24 hours on…….and some fear!

The early hours of Saturday morning, in fact almost all of it, were taken up with trying to absorb the full impact of the terrorist attack at the Bataclan Concert Hall in Paris. Of course, we have seen it before, it regularly happens in war zones, and it will, no doubt, continue to happen for time immemorial.

However with modern communication we can hear about events within seconds and are constantly updated without pause for thought, so that you feel closer to it, following it in real time.

So it was with some trepidation that we went to the Glasgow Concert Hall last night to attend another one of the RSNO winter programme. We go regularly so never gave thought to our security and repercussions of such a large gathering of people in the ‘second city of Empire’, enjoying wonderful music….but you don’t do you?

We were really looking forward to the programme as we already knew two of the three pieces, and there is always a ‘buzz’ as the amphitheatre fills up. But last night was different. Instead of being almost full, I reckon that it was only one-third or one-quarter full. Now whether or not the poor weather, the programme content, shock, or even an understandable fear, was to blame, I have no way of knowing, but in any case there was a subdued feeling within that audience.

The bubbly, cheerful Music Director, Peter Oundjian, usually bounces onto the stage to the adulation of the audience. This time he was quieter and the applause mirrored his attitude. He very often speaks to us before and during the concert and this was to be no exception, but for a different reason……

He spoke very briefly about the events and was obviously pleased that we had all turned up on such a terrible night and under the traumatic circumstances. He then outlined what would happen to acknowledge the French tragedy……..

The opening piece was the short Langsamer Satz, by Anton Webern. An idyllic love proclamation to his beloved Wilhelmine, it reminds me of a punt gliding down a stream. Unfortunately he never heard it played as it was discovered after his death. It comes to the gentlest of closes and fades to silence over quite a period.

As the silence hung like a cloud, the lights gently dimmed to an almost-complete darkness. There was no applause, as he had requested, and we all sat with our own thoughts and fears. I have to say I felt no anger at that time, only an over-whelming peace and tremendous sadness together.

I don’t know how long it lasted but the lights came up gently, and we proceeded to the second item…but how do you follow such a poignant event? There was no way they could have known in advance about the events or changed the programme but somehow the next item was very suitable….. the Brahms Violin Concerto.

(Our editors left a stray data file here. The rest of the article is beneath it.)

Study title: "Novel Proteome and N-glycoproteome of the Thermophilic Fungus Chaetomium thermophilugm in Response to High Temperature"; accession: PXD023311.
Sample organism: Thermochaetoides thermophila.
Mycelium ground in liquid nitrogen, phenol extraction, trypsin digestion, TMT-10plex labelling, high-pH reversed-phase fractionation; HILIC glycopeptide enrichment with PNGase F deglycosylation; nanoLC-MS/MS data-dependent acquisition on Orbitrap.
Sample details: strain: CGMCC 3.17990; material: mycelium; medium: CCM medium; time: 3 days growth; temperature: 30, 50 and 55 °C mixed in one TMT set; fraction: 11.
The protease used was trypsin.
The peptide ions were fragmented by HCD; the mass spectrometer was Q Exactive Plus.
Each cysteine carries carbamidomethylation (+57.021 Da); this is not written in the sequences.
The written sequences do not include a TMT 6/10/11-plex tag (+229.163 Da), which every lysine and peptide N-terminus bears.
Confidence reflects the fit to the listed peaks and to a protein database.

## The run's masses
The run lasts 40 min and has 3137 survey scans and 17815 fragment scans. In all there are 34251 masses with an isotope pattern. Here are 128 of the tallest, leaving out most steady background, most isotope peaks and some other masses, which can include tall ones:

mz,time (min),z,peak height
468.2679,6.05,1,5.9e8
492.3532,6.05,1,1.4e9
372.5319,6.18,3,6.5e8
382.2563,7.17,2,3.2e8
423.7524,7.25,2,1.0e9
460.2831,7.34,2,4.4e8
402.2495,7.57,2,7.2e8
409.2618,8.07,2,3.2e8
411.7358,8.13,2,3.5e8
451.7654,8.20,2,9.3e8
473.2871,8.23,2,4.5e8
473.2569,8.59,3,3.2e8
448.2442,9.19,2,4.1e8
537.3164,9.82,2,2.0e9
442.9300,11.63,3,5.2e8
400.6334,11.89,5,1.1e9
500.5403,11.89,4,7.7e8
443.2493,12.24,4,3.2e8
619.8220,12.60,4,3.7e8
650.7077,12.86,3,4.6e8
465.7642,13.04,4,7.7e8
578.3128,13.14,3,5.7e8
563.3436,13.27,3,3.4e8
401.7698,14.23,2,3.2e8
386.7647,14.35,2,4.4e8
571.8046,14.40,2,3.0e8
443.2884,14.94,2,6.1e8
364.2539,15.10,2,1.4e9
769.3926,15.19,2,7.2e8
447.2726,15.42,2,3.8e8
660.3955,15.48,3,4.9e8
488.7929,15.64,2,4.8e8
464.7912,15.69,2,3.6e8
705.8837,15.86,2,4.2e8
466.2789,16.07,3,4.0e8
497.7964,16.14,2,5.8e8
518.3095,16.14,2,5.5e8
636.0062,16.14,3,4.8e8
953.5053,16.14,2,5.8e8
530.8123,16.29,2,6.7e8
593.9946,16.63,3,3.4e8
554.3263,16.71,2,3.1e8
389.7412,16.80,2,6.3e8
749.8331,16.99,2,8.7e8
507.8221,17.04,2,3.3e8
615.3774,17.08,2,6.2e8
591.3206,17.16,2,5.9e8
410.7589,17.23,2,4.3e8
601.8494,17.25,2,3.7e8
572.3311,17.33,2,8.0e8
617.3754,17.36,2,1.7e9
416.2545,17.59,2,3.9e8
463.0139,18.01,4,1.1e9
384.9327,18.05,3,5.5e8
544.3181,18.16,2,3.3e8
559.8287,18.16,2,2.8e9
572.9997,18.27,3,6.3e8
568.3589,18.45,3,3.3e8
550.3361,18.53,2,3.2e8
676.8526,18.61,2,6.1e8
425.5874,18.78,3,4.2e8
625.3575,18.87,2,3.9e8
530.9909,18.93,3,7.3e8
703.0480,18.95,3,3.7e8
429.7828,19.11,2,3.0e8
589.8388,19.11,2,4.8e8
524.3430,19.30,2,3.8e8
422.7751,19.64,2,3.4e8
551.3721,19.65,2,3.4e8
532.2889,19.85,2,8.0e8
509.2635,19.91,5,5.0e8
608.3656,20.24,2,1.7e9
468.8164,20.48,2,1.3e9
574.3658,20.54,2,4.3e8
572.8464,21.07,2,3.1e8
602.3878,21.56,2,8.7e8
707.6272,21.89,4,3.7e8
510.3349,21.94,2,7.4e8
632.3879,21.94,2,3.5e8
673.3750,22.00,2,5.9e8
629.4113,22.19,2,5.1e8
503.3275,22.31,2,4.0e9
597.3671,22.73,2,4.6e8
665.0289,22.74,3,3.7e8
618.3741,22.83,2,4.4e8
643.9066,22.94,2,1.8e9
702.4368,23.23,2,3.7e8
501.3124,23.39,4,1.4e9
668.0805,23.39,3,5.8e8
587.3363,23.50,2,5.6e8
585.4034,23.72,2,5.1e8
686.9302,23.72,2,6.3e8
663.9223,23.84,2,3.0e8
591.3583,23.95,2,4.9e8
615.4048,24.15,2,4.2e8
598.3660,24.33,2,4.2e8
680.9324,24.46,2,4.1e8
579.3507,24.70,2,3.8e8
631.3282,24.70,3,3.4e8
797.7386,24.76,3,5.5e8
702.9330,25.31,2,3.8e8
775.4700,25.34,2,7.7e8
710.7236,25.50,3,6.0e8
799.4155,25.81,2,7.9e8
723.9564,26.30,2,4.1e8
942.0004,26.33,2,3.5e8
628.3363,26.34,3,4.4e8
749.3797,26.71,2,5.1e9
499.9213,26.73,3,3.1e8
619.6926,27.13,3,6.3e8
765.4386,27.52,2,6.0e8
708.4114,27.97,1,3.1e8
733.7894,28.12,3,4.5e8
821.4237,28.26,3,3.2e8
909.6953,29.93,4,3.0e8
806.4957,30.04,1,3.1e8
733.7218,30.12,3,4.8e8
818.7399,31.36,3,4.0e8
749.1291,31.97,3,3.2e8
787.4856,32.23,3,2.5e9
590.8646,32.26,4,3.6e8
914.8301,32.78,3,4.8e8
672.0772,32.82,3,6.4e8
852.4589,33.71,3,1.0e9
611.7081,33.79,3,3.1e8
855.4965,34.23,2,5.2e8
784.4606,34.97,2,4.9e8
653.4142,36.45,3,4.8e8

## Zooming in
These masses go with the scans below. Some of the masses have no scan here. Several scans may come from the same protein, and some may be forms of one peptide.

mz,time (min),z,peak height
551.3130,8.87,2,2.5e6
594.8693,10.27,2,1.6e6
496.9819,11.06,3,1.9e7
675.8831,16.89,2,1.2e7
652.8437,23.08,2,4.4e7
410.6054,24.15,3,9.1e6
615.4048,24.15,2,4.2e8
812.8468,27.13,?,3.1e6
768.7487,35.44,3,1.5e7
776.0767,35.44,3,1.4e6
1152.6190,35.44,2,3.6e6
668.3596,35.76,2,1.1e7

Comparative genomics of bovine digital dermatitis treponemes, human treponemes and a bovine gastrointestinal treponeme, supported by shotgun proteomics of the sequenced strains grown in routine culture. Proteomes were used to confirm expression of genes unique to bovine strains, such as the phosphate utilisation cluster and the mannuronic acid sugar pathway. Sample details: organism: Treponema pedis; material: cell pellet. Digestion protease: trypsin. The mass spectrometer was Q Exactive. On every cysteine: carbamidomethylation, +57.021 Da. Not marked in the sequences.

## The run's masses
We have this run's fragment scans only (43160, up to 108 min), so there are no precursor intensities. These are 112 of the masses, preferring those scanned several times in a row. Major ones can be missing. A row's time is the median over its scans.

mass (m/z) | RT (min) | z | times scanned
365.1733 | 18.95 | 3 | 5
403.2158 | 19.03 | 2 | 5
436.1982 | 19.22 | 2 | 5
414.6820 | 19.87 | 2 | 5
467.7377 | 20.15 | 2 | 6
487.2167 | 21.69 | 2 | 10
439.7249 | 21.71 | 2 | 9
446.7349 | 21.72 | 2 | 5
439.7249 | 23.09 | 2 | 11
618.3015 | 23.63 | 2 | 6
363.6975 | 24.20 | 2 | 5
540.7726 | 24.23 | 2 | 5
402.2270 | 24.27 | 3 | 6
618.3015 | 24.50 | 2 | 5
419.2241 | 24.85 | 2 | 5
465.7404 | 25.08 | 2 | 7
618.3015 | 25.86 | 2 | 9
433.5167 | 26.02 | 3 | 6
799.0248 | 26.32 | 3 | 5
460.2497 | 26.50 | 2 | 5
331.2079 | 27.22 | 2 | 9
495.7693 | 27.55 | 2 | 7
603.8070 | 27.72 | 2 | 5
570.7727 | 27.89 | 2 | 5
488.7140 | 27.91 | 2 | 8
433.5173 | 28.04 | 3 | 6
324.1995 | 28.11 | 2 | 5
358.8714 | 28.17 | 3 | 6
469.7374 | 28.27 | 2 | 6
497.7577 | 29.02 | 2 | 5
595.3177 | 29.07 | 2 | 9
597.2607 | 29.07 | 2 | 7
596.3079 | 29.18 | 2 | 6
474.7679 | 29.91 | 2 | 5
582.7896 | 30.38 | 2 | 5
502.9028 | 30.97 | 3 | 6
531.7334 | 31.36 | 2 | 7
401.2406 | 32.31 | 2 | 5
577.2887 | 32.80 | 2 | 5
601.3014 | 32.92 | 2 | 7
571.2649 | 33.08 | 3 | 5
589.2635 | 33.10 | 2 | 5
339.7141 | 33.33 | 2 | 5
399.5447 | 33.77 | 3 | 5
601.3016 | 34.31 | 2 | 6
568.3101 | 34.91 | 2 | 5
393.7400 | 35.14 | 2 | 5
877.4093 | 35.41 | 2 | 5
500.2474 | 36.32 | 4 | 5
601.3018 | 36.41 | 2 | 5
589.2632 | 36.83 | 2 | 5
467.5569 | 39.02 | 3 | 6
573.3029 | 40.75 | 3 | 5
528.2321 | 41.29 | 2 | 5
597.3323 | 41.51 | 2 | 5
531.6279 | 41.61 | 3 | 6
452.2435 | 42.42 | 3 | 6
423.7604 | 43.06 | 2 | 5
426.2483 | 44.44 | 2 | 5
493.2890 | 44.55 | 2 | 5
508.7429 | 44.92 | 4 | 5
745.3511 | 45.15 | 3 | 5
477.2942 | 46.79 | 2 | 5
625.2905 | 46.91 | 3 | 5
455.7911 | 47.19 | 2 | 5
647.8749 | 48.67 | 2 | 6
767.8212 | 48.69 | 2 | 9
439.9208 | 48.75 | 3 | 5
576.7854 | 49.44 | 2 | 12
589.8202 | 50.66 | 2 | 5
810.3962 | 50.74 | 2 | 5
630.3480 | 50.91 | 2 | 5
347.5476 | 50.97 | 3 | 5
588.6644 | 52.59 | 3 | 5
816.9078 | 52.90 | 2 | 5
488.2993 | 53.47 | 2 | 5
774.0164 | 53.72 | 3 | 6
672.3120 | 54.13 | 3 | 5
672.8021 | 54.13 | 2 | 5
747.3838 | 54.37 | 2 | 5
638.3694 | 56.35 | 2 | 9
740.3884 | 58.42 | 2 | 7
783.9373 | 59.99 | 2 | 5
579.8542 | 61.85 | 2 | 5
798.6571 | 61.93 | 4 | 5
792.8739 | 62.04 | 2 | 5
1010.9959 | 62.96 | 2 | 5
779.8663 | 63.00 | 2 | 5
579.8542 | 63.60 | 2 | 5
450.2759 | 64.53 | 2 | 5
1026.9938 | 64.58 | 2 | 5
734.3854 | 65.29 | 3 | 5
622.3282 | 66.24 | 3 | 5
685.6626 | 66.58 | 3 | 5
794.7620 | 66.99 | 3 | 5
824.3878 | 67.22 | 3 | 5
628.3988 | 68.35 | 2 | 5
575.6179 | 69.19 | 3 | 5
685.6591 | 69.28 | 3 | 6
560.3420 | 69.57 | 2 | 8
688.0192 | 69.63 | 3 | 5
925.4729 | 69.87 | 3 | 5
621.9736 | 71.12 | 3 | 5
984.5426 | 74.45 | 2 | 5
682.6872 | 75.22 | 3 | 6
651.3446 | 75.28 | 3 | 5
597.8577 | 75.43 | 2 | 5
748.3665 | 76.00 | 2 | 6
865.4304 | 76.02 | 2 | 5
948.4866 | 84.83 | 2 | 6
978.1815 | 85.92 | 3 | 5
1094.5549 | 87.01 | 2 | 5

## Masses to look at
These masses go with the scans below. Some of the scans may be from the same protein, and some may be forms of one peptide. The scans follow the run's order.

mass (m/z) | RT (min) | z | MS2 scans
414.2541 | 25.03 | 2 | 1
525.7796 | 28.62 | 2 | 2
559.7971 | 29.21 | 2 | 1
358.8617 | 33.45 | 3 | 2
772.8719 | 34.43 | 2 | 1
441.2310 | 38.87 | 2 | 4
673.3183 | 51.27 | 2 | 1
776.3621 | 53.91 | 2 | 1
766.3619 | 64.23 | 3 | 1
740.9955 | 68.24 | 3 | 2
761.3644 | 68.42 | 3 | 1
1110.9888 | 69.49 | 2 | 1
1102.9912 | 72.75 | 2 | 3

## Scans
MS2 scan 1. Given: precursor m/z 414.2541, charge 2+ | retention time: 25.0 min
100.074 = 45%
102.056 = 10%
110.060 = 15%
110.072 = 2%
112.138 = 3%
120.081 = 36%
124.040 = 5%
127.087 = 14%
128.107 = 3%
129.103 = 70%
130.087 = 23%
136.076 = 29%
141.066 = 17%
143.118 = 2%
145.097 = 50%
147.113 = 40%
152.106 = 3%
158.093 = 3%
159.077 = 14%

Not everyone who is reading this will enjoy Classical music or know of this wonderful piece. It has many tremendous melodies woven through it, and as it is a ‘strong’ piece requiring a lot of energy from the bow arm of the player, we usually hear it played by a man. But this evening was different…..

On to the stage came a willowy tall young lady called Vilde Frang, with a wistful, almost sad, look in her eyes. She then proceeded to play this piece in the only way a woman would….the violin almost became her child as she taught it to speak, drawing out notes and expressions that we never knew existed. We then saw this child in tears, in joy, jumping about full of the fun of life, and wonderfully happy. It was a joy to listen to, and as I said  in a previous post the lachrymal glands were somewhat active!…But what the hell, I was crying tears of joy and emotion whilst others across a short stretch of water were in anguish, uncertainty, unbelief, grief and pain.

The applause seemed to be a great corporate sigh of relief, allowing us to breathe again. The final piece was the well-known Symphony No 41, by Mozart. Strangely, he wrote his three final Symphonies in the Summer of 1788, while he was in depth of despair over his finances, losing some of his children, his marriage problems and falling out of favour…..yet he managed to rise above his problems and leave us with some of the most remarkable and mind-blowing music from an uplifted troubled soul.

May we hope that those affected by the events of only a few hours ago, directly and indirectly (and I suppose we all are) see some glimmer of hope in the coming Season.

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…and the world held its breath!